Cajun Crawfish Blog

Tools of the Trade

Dumping crawfish from trap to the boatBy Patrick Bonin
March 20, 2012

When you’re out with friends enjoying some amazing Louisiana crawfish, have you ever wondered how all those mudbugs are actually harvested? Or how we keep ‘em “alive and kicking” all the way to splashdown in your pot? Did you ever think about how they’re graded by size, so you can buy a sack of “monsters” if that’s what you like?

In this blog, we’ll give you “behind the scenes” access as we harvest and sort more than 1,000,000 pounds of crawfish here at Frugé Aquafarms (cajuncrawfish.com), and introduce you to some of the specialized equipment that makes it all happen!

Crawfish Boats

Boat out of water

Ever see an aluminum boat outfitted with four 13-inch tires and one big ol’ paddlewheel?

Well, that’s how we roll (and float!) here at Frugé AquaFarms.

These custom-built, hydraulic-powered paddlewheels are the workhorses of harvesting season out on the crawfish farm. But the paddlewheel in the back doesn’t float and churn through the water: it actually runs in the mud on the pond bottom to propel the 14-foot boat forward.

And foot pedals, not a steering wheel, allow our fishermen to navigate hands-free, so they’re able to easily empty the traps full of crawfish into a sorting tray and keep the process moving. And speaking of moving: the boat rarely stops during the harvesting process within a pond! Traps are spaced so the fisherman has time to grab it, empty it and re-bait it just in time to place it down and pick up the next trap.

So why the wheels on each side of the boat? To make traveling from pond to pond easier!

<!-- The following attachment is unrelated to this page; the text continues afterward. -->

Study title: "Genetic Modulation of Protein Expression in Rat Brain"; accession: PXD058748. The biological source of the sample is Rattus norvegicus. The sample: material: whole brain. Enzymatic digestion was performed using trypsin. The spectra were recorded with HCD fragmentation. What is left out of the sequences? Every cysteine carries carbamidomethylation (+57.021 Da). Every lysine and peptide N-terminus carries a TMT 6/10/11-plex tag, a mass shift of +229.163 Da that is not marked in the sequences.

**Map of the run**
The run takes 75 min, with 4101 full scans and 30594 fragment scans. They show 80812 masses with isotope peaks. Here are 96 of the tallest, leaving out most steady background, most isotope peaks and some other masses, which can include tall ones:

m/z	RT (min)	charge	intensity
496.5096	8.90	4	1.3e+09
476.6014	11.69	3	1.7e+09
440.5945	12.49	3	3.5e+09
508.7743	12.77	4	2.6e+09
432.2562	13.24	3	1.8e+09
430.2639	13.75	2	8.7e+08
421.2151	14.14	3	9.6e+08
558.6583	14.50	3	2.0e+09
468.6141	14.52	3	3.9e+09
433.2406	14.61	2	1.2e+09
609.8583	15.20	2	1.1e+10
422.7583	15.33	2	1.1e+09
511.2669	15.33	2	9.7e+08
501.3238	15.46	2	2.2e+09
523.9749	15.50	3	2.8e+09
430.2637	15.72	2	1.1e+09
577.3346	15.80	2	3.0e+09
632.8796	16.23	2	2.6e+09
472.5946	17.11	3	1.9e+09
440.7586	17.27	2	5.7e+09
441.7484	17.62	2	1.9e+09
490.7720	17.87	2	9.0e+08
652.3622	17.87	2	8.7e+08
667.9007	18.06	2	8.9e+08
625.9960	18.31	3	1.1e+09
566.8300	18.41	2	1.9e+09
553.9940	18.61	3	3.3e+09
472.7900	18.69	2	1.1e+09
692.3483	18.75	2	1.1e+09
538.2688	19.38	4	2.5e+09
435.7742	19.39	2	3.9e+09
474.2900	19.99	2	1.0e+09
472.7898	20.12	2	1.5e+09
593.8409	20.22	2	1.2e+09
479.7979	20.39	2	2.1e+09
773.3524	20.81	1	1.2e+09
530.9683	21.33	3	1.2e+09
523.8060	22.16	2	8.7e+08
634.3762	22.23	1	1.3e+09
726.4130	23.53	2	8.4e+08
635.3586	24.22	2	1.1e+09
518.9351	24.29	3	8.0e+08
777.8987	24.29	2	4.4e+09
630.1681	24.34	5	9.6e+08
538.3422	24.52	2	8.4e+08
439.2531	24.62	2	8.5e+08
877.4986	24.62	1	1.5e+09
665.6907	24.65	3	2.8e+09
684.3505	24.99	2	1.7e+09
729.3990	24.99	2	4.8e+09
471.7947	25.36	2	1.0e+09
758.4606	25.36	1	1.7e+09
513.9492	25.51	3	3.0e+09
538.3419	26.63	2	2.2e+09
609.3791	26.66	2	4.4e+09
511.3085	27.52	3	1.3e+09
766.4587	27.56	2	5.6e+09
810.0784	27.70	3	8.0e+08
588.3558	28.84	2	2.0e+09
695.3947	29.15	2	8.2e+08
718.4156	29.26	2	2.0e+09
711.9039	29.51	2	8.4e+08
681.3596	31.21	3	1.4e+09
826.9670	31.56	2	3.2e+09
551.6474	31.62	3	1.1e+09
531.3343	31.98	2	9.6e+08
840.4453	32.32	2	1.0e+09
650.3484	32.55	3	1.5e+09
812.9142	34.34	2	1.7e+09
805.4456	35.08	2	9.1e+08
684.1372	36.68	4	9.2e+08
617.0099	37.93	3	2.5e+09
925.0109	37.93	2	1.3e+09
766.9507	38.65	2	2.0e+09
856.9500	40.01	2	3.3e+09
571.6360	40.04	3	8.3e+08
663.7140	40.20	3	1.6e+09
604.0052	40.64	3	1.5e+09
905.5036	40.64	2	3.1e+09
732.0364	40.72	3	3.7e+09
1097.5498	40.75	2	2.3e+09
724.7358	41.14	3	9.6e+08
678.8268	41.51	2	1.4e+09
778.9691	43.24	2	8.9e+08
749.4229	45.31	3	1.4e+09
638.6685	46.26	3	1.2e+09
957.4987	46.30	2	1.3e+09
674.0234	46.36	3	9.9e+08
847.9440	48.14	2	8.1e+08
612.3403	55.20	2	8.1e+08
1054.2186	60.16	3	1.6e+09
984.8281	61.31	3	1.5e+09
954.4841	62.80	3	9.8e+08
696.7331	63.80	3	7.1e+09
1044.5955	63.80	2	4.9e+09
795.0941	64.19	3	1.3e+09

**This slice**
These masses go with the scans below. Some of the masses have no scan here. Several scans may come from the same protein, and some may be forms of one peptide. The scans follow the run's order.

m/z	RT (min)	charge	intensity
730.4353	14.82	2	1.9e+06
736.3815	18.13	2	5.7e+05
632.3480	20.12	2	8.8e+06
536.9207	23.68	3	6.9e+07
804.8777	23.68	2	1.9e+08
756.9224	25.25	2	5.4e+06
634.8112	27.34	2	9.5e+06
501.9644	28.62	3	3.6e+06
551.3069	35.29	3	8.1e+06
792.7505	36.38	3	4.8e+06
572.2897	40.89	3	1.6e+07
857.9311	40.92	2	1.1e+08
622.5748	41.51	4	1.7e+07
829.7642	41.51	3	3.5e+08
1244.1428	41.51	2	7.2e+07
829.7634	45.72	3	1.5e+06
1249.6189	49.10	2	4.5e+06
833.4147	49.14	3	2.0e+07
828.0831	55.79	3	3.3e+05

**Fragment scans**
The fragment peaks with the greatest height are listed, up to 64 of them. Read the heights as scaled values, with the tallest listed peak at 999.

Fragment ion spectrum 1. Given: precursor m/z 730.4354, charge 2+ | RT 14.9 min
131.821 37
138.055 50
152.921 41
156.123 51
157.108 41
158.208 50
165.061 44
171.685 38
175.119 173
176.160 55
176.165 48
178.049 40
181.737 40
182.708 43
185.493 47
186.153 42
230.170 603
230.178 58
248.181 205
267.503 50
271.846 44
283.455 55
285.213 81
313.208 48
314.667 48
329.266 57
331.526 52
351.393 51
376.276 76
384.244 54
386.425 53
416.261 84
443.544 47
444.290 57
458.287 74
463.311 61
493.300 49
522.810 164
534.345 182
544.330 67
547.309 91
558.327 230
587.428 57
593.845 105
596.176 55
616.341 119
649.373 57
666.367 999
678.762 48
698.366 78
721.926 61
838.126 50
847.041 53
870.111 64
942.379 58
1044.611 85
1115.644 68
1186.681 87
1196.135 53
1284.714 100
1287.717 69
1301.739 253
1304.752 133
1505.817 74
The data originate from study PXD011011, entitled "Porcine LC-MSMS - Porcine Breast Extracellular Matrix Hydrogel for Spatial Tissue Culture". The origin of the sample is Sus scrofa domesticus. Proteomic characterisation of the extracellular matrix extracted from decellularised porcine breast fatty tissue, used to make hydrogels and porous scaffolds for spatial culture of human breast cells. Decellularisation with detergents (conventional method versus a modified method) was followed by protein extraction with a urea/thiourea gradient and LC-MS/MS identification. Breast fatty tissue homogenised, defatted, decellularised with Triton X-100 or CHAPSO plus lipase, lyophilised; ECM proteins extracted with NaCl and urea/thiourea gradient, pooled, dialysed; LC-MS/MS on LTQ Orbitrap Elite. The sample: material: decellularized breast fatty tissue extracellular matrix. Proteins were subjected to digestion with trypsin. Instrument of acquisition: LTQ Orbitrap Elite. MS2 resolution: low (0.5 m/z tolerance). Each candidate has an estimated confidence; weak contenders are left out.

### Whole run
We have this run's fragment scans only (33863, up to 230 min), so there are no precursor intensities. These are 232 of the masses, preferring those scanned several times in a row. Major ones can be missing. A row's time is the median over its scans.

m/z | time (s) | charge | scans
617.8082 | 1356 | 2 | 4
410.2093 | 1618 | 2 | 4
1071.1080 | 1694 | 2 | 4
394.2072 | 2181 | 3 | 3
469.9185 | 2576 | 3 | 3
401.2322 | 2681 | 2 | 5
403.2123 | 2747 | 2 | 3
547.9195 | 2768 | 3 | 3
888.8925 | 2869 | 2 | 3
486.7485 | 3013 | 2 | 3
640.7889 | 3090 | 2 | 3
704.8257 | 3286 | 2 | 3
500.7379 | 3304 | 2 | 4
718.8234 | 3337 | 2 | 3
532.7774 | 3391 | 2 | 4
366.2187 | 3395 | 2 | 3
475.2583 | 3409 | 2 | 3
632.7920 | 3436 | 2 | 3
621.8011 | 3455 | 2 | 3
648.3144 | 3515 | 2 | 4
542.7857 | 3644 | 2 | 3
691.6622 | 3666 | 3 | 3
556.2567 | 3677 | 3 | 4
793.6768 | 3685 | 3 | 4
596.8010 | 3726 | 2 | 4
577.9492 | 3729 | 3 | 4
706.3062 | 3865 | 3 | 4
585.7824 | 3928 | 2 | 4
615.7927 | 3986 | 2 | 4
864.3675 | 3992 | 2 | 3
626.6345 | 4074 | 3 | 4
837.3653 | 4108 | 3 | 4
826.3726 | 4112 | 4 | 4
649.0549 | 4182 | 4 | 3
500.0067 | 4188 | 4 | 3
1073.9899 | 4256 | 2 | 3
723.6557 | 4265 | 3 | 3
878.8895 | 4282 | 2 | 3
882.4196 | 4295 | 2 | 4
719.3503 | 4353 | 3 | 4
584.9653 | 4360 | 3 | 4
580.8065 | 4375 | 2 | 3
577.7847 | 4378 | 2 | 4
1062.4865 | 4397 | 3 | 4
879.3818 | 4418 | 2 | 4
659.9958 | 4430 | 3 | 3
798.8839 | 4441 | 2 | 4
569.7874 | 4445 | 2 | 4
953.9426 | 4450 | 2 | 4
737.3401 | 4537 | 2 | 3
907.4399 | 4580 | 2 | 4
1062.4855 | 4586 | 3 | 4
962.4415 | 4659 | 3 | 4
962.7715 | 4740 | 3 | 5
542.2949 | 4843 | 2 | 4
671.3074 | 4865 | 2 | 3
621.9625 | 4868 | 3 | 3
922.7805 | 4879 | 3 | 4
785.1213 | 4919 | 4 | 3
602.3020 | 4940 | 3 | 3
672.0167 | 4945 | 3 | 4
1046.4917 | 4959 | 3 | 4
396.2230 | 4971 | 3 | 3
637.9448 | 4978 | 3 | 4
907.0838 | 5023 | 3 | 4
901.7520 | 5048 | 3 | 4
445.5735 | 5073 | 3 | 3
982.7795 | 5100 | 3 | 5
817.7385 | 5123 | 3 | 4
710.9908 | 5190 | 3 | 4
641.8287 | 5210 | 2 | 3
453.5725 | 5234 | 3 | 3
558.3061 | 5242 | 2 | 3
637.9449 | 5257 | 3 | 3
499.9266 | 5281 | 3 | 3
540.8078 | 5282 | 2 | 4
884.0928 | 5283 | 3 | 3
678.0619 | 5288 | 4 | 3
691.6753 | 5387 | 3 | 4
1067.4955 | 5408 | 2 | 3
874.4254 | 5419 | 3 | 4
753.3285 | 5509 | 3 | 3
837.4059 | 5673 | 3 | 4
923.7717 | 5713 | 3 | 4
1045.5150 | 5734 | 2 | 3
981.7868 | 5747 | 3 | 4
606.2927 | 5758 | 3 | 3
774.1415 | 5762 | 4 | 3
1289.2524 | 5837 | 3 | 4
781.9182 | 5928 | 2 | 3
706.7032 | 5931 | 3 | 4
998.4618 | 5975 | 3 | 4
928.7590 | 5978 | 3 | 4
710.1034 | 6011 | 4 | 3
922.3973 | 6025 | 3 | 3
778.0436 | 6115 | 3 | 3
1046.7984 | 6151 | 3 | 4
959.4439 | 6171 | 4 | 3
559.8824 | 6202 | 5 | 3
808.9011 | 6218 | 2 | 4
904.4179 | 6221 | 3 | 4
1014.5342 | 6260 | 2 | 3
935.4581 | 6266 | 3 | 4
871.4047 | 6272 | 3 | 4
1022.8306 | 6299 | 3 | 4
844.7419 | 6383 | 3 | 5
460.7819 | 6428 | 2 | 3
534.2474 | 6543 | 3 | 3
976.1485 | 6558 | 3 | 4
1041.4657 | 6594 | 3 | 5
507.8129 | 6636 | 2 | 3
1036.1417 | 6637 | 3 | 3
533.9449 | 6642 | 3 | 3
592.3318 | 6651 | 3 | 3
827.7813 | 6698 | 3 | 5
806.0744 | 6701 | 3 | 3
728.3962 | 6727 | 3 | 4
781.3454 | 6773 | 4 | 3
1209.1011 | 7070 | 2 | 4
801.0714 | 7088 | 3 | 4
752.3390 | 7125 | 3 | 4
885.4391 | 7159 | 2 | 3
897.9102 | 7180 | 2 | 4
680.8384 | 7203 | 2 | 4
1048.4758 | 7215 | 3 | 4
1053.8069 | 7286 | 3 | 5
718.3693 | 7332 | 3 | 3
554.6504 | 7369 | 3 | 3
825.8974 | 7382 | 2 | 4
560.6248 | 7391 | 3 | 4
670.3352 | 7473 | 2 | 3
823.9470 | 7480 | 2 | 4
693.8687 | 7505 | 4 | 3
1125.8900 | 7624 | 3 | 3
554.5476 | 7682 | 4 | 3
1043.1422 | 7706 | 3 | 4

“The four wheels allow the boats to be amphibious,” said Mark Frugé, co-owner of Frugé AquaFarms. “We’re able to drive on land for short distances, cross farm roads and get into and out of the ponds pretty easily.”

Mark explained that when harvesting for the day is complete in a pond, the fisherman can simply drive out and head for the next pond, so the whole harvesting process can begin again. The paddlewheel provides the power, and the tires provide clearance for the boat to ease over the land.

This way, fishermen don’t have to waste time getting their gear and bait into and out of several boats throughout the day: it streamlines the process and makes the tough task of harvesting all those mudbugs a bit more efficient.

While the fisherman is traveling from trap to trap inside a pond, in addition to placing fresh bait in the outgoing trap, he quickly throws out any sticks, grass or rice stubble and pushes the catch into any of four sacks hanging from the sorting tray.

From the boats, the sacked crawfish are brought to our dock, where they’re rinsed, cleaned, sorted and chilled to about 40 degrees in huge walk-in freezers. Next stop: a crawfish pot near you!

Sorting crawfish on a boat














Coming Up: Get the scoop on our custom-made crawfish sorter! It can “separate the men from the boys,” and it gives our customers who purchase different grades of crawfish reliable, consistent sizing. We’ll show you how it works next time in “Tools of the Trade.”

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